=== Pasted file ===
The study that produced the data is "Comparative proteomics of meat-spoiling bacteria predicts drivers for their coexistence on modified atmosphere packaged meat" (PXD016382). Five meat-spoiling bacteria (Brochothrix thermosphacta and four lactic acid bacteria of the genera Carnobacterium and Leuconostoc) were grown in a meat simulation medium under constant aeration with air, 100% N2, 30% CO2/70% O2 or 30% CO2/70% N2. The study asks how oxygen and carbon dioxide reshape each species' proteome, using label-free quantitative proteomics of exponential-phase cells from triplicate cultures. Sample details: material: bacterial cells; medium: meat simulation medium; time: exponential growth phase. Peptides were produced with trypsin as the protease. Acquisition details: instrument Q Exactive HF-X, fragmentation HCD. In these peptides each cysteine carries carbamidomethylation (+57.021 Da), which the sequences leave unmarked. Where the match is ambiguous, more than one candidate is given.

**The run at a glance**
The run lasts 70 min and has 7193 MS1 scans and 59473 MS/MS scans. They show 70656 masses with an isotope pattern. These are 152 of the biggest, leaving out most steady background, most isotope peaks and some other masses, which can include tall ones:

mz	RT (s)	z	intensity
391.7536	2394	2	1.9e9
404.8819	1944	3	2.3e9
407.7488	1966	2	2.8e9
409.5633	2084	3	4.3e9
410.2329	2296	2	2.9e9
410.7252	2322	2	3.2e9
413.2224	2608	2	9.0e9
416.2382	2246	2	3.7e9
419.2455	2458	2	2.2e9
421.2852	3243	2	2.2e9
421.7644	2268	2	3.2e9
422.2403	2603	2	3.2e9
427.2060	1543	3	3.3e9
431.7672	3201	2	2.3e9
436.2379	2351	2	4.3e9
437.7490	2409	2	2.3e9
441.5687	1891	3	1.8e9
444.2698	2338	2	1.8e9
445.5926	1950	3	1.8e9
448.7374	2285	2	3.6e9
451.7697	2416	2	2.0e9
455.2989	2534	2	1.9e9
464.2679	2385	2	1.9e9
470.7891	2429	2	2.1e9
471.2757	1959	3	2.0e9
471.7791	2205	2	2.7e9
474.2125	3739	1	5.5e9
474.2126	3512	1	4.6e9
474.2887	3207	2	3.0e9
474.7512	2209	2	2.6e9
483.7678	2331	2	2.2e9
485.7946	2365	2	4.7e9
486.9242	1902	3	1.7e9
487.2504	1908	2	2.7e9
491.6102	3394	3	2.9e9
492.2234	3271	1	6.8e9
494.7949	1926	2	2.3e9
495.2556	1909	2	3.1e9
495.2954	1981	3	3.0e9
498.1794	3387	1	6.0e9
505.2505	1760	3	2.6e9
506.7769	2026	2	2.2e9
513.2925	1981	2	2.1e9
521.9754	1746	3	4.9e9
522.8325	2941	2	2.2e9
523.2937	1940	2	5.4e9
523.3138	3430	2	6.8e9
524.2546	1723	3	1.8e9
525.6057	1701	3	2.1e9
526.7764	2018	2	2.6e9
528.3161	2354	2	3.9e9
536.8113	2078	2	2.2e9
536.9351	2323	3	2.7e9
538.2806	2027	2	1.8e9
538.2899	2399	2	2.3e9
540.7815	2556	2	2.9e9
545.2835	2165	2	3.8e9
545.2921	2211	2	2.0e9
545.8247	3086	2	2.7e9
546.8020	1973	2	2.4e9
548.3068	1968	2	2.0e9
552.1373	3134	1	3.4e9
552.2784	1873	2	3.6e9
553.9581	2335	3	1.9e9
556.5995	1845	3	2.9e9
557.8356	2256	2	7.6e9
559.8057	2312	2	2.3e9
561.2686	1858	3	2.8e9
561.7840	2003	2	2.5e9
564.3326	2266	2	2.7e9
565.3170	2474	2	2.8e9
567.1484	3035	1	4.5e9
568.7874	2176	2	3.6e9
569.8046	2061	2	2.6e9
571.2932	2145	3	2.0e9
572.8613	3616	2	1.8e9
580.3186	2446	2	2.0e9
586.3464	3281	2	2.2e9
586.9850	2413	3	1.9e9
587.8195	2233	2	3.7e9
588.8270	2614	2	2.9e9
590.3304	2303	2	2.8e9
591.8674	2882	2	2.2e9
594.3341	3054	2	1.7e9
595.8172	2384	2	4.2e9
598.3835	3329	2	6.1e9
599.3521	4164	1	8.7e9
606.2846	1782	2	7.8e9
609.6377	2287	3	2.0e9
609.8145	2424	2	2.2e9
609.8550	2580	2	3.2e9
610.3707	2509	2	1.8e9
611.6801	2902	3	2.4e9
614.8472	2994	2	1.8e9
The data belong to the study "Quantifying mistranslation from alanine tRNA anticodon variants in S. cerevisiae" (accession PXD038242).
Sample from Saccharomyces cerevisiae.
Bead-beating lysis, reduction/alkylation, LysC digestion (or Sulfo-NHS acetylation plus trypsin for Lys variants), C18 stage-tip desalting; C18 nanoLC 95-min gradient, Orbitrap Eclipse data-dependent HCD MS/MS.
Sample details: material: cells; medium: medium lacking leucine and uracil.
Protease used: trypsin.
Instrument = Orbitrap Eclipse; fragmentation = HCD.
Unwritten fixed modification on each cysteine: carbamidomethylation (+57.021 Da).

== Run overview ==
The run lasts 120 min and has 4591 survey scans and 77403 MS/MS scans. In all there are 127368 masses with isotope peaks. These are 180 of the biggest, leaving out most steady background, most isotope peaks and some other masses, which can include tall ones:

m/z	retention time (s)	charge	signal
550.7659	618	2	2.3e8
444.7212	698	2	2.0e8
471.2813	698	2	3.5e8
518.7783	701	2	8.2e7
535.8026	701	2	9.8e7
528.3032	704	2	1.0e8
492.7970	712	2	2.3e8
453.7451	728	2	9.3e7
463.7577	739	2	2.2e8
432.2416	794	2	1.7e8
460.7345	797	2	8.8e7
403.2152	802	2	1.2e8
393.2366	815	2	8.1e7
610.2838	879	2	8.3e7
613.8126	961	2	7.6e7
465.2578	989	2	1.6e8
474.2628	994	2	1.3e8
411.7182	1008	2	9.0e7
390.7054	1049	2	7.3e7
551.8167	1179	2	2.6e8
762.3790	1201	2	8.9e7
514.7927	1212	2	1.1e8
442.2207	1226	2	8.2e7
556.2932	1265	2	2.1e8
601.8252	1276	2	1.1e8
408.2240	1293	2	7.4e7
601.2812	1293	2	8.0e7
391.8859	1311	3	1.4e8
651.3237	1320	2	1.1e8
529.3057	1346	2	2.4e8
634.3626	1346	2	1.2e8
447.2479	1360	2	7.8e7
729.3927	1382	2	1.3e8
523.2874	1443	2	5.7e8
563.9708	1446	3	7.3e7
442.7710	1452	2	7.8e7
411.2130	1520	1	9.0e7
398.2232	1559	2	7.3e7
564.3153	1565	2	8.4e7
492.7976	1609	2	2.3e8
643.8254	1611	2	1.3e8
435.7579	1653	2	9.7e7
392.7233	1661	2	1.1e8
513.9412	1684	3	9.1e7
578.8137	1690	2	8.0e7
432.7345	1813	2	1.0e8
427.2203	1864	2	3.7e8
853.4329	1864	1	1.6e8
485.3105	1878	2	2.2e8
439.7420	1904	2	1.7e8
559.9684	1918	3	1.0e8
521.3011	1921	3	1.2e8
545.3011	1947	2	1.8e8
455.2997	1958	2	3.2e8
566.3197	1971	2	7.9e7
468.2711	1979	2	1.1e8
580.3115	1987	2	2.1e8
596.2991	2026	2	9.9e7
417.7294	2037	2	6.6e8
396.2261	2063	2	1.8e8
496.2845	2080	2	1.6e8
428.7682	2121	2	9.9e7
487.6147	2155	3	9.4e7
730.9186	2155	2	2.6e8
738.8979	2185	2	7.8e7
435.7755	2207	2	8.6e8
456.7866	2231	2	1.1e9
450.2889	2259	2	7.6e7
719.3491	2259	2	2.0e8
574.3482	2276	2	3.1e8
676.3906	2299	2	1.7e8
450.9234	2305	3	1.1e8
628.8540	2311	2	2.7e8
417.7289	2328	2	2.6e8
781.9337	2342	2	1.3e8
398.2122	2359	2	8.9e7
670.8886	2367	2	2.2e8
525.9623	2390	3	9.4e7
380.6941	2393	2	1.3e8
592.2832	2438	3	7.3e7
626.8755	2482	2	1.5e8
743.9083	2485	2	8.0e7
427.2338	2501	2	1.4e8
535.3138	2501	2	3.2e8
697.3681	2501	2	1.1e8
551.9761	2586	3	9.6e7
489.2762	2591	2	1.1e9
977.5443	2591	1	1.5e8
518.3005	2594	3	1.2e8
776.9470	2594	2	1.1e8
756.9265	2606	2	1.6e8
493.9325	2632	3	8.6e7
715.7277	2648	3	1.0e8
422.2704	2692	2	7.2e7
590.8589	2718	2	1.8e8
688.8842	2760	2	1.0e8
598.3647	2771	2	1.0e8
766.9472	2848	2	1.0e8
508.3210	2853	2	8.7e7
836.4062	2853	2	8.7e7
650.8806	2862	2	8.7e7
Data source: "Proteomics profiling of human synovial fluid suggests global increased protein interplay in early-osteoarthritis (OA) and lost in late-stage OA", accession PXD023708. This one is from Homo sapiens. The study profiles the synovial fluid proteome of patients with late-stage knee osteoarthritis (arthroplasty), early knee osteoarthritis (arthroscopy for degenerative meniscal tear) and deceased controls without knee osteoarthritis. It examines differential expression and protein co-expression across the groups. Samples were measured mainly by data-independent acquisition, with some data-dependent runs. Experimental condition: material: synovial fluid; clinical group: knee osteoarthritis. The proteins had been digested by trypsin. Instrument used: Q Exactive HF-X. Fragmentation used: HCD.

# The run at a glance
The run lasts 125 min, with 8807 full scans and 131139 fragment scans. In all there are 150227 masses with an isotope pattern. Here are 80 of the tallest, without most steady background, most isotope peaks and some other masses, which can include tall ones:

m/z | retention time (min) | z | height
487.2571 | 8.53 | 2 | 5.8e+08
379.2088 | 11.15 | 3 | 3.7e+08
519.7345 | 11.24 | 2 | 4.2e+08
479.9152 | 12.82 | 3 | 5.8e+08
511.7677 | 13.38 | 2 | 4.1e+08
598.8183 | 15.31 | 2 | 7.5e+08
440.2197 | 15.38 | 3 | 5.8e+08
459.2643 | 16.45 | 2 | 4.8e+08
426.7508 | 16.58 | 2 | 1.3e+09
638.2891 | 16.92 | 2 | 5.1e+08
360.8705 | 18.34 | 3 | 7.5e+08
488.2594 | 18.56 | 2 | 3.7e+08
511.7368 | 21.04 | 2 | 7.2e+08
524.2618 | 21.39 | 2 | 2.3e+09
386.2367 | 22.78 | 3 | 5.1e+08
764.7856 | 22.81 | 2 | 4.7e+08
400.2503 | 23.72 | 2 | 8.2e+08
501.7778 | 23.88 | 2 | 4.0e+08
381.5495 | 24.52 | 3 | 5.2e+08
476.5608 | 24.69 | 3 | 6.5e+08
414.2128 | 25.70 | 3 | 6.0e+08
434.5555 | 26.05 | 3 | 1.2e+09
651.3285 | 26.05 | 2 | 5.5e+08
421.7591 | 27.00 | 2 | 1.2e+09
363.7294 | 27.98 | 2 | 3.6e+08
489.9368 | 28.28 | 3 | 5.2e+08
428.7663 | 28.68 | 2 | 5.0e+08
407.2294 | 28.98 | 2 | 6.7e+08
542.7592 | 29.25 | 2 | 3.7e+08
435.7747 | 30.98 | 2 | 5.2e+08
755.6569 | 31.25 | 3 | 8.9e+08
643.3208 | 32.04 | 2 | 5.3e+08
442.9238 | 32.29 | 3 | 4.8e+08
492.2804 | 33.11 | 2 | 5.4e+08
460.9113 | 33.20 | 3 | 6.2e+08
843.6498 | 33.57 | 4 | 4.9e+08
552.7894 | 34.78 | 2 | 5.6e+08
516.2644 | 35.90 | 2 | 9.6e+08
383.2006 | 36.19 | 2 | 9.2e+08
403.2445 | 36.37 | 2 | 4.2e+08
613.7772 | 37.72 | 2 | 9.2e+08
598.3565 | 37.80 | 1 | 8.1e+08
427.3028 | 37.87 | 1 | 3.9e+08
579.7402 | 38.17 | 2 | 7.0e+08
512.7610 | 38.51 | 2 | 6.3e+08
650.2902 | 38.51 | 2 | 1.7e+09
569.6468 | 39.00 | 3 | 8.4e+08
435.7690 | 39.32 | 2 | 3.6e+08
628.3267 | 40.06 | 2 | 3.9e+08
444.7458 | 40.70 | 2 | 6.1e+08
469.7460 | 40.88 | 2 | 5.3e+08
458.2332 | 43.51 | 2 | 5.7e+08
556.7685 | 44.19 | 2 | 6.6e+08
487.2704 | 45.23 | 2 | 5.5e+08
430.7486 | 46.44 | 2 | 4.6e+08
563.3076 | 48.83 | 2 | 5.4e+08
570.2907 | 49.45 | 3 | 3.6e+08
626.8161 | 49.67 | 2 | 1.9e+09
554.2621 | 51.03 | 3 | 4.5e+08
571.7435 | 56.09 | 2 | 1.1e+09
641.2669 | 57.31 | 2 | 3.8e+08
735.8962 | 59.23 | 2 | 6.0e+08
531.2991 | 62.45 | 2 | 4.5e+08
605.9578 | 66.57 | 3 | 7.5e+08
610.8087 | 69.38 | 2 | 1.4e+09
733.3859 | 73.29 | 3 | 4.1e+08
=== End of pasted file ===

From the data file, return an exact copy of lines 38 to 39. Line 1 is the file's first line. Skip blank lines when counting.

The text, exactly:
487.2504	1908	2	2.7e9
491.6102	3394	3	2.9e9